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Pittsburgh, Pennsylvania
Branding KDKA (general)
KDKA-TV News (newscasts)
Slogan Your Home (general)
Your Home for Local News (news)
Your Steeler Station
Channels Digital: 25 (UHF)
Virtual: 2 (PSIP)
Affiliations CBS (secondary until 1955)
Owner CBS Corporation
(CBS Broadcasting, Inc.)
First air date January 11, 1949
Call letters’ meaning taken from sister radio station KDKA
Sister station(s) WPCW
Former callsigns WDTV (1949-1955)
Former channel number(s) Analog:
3 (1949-1952)
2 (1952-2009)
Former affiliations Primary:
DuMont (1949-1955)
NBC (1949-1957)
ABC (1949-1958)
Transmitter Power 1000 kW
Height 311 m
Facility ID 25454
Transmitter Coordinates 40°29′38″N 80°1′9″W / 40.49389°N 80.01917°W / 40.49389; -80.01917

KDKA-TV is the CBS-owned-and-operated (O&O) television station in Pittsburgh. Its studios are located at One Gateway Center in Downtown Pittsburgh. It broadcasts its digital signal on UHF channel 25 (virtual channel 2) from its transmitter in Pittsburgh. Along with sister station KYW-TV, it is one of two television stations in Pennsylvania that has a callsign starting with a K. Both were former Westinghouse-owned stations that were part of Group W.





The station went on the air on January 11, 1949, as WDTV (W DuMont TeleVision), owned and operated by the DuMont Television Network. To mark the occasion, a live television special aired that day from 8:30pm to 11pm, with live segments from CBS, NBC, ABC and Dumont.[1] It was one of the last stations to be granted a construction permit before the Federal Communications Commission imposed what turned out to be a four-year freeze on new licenses. It originally broadcast on channel 3, moving to channel 2 on November 23, 1952 to alleviate interference with WNBK in Cleveland (now WKYC-TV), which for several years was a sister station to KDKA-TV. Not long after moving to channel 2, it became the first station in the country to broadcast 24 hours a day, 7 days a week. [2]

At the time, Pittsburgh was the sixth-largest market in the country (behind New York, Chicago, Los Angeles, Philadelphia and Detroit). However, until the lifting of the television "freeze" by the FCC in 1952, WDTV's only competition came from grade B signals from stations in Johnstown, Altoona, Wheeling and Youngstown. For five years after the freeze, only UHF signals arose in the Pittsburgh market to challenge the station (which became KDKA-TV in the mid-1950s) until 1957. (the only other VHF station in town was educational WQED). This was because the major cities in the Upper Ohio Valley are so close together that they must share the VHF band. After the FCC lifted the license freeze in 1952, it refused to grant any new commercial VHF construction permits to Pittsburgh in order to give the smaller cities in the area a chance to get on the air. At the time, UHF stations were unviewable without a very expensive converter. Even with a converter, the picture quality was marginal at best. UHF stations in the area faced an additional problem because Pittsburgh is located in a somewhat rugged dissected plateau, and UHF stations usually do not get good reception in rugged terrain.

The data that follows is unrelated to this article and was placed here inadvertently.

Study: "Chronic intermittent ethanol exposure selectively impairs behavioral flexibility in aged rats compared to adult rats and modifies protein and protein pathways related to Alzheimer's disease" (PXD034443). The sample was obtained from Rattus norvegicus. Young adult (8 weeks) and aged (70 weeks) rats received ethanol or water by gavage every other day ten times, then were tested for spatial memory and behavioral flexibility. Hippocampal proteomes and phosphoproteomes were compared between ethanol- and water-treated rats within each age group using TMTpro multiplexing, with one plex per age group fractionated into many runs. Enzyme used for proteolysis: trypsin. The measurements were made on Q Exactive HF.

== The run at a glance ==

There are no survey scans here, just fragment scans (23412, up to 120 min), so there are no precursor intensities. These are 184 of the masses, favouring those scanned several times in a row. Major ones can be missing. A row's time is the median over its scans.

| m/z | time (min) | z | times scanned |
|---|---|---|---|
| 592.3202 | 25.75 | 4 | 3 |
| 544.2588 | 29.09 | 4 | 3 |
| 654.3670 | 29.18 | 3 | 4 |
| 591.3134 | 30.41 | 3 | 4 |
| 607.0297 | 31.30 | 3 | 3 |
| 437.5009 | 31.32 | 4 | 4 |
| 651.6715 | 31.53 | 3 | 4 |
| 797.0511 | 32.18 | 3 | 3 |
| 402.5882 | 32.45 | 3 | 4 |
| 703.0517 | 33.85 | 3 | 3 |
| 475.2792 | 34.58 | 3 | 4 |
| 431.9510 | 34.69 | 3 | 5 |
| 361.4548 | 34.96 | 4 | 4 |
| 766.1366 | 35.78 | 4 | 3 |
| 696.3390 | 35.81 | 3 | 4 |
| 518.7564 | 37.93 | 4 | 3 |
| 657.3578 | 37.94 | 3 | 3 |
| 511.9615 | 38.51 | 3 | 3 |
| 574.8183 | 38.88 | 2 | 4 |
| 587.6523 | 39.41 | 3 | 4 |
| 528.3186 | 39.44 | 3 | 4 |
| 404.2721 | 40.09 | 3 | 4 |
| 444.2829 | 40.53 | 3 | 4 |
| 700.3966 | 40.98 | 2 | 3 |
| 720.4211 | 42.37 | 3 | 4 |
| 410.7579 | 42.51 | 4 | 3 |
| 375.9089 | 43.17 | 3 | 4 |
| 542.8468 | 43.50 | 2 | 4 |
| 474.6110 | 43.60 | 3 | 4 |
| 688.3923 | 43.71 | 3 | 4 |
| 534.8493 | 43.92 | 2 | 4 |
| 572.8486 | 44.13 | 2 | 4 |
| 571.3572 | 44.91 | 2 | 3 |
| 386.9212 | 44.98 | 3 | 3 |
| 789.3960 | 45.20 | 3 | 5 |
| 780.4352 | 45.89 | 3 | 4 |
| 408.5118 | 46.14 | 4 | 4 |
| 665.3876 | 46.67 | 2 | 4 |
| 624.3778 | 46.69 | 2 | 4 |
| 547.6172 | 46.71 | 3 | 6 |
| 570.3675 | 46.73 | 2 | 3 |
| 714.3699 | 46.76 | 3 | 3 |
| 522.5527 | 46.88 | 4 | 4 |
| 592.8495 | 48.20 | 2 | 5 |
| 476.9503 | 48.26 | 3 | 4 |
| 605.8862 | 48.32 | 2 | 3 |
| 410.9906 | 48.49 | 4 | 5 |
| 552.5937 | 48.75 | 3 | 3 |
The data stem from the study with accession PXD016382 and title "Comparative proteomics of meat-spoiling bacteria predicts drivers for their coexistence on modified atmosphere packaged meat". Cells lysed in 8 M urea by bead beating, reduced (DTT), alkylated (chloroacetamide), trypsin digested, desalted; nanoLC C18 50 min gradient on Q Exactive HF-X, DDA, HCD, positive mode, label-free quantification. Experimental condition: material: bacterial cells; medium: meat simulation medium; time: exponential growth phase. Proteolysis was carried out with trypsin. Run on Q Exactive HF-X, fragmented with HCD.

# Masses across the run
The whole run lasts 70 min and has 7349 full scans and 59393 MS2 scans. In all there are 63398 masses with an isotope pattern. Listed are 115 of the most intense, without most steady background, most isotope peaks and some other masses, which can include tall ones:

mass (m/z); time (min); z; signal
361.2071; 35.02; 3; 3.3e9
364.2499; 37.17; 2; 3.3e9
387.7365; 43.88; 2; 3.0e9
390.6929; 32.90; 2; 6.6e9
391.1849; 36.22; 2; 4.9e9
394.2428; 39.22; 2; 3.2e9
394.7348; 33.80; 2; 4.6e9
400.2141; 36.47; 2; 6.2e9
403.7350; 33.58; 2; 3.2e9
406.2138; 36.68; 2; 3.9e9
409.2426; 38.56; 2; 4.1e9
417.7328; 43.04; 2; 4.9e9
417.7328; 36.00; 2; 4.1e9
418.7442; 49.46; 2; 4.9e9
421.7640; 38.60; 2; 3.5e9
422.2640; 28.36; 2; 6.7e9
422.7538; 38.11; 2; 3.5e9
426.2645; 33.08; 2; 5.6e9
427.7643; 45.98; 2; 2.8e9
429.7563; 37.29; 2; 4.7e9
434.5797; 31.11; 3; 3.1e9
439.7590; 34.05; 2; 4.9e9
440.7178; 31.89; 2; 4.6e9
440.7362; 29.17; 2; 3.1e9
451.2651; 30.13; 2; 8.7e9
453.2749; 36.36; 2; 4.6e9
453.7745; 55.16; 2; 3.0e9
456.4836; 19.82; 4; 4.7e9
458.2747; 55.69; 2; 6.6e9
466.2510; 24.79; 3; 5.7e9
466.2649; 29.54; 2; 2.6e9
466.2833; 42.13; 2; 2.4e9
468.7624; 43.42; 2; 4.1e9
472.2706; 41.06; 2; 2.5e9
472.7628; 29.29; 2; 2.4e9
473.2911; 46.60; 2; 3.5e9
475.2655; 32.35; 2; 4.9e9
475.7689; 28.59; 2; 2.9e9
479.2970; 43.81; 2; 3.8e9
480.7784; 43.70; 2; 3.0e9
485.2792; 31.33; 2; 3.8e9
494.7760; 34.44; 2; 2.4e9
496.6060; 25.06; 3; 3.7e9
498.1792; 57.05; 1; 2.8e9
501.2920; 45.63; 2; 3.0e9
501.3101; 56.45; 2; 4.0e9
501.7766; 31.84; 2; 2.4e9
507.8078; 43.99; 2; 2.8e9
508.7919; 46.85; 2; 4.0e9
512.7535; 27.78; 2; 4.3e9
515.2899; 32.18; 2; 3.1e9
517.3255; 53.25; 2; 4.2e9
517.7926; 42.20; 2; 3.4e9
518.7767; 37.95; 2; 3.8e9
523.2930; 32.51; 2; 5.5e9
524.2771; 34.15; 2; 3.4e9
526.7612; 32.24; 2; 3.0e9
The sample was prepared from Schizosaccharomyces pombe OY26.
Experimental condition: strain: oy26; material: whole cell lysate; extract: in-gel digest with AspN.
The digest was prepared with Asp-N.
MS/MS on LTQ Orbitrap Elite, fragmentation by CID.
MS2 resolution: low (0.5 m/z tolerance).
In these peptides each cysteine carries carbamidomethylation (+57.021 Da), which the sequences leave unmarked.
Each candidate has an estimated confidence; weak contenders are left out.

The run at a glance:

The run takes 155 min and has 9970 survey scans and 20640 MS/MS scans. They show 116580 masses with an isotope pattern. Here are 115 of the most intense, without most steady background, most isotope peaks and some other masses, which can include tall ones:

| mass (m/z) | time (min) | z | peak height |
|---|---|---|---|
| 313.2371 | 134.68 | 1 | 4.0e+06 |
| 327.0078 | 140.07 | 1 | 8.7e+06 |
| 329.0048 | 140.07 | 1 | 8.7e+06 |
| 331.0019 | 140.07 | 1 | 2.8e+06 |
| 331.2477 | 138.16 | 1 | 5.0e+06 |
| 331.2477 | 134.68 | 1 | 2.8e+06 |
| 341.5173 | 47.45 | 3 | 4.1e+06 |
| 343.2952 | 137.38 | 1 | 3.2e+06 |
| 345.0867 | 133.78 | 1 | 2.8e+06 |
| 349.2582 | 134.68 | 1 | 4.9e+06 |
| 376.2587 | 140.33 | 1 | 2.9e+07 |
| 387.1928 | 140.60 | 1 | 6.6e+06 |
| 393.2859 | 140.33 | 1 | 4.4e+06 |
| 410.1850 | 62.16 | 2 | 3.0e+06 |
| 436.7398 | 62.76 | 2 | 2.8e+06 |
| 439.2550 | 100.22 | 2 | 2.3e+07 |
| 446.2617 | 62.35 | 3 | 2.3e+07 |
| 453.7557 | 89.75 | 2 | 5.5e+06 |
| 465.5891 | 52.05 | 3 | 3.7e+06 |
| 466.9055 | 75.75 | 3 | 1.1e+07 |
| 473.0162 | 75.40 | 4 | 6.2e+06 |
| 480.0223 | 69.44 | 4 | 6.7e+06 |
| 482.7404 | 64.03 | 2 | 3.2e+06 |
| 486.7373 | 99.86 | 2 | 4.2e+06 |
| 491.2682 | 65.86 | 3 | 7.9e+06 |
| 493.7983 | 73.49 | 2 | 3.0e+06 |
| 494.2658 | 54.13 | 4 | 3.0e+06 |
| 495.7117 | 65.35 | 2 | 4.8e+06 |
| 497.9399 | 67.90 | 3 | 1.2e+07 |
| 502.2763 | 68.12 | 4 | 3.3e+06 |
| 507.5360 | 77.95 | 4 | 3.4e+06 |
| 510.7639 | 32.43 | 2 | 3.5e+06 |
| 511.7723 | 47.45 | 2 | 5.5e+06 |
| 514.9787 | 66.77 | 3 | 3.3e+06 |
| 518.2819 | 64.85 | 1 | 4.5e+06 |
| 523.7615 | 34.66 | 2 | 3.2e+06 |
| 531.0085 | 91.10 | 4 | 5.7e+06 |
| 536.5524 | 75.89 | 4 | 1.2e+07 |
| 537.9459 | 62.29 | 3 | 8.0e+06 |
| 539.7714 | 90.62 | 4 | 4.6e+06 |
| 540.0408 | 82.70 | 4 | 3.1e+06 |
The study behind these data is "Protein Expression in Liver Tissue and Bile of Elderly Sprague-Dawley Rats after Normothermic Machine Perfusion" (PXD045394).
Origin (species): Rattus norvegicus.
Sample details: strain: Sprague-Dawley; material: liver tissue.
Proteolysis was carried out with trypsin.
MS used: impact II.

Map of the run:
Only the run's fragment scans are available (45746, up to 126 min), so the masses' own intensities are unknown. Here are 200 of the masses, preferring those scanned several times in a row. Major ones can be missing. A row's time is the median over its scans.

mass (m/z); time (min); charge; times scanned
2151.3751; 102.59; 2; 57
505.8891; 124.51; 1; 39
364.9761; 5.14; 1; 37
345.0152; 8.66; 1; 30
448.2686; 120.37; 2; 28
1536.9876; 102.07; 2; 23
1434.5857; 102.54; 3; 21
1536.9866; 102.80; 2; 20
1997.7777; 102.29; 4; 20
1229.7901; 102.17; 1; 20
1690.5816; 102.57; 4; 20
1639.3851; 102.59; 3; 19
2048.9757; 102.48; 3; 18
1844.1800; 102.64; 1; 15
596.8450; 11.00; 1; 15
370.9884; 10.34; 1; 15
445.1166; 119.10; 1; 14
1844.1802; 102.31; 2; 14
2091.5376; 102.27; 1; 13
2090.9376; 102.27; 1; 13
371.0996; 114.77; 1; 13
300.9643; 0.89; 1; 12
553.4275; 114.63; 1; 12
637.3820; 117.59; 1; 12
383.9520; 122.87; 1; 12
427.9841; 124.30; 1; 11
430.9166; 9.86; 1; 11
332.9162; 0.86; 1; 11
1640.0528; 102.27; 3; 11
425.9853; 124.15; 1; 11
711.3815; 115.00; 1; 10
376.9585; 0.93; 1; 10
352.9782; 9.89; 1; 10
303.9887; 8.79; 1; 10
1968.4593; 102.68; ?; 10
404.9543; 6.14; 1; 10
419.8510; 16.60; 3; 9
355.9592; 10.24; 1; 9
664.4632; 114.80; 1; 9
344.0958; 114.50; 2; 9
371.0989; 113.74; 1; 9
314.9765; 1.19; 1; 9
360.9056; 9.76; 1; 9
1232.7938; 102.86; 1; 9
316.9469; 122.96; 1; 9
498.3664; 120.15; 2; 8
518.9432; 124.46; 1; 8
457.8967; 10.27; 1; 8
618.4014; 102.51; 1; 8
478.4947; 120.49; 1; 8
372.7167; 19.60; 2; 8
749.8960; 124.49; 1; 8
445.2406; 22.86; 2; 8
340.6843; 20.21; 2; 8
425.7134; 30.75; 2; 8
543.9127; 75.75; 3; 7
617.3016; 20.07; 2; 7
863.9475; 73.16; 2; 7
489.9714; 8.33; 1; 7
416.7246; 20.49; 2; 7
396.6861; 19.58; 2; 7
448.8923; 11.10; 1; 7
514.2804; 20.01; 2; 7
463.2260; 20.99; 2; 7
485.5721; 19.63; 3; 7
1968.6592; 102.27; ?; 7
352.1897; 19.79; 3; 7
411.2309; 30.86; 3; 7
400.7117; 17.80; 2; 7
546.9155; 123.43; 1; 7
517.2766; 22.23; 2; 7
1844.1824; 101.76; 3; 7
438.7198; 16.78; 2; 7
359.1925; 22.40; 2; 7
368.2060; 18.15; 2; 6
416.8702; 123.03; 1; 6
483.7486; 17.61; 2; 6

As a result, WDTV had a de facto monopoly on Pittsburgh television. Like its sister stations, WABD in New York (now WNYW) and WTTG in Washington, it was far stronger than the network as a whole. Indeed, according to network general manager Ted Bergmann, WDTV brought in $4 million a year, which helped sustain the network. Owning the only viewable station in such a large market gave DuMont considerable leverage in getting its programs cleared in large markets where it didn't have an affiliate. As CBS, NBC and ABC had secondary affiliations with WDTV, this was a strong incentive to stations in large markets to clear DuMont's programs or risk losing valuable advertising in the sixth-largest market. WDTV aired all DuMont network shows live and cherry-picked the best shows from the other networks, airing them on kinescope on an every-other-week basis.

WDTV's sign-on was also significant because it was now possible to feed live programs from the East to the Midwest and vice versa. In fact, its second broadcast was the activation of the coaxial cable linking New York and Chicago. It would be another two years before the West Coast received live programming, but this was the beginning of the modern era of network television.


By 1954, DuMont was in serious financial trouble. Paramount Pictures, which owned a stake in DuMont, vetoed a merger with ABC who had merged with United Paramount Theaters, Paramount's former theater division, a year before. A few years earlier, the FCC had ruled that Paramount controlled DuMont and there were still lingering questions about whether UPT had actually broken off from Paramount. Paramount didn't want to risk the FCC's wrath.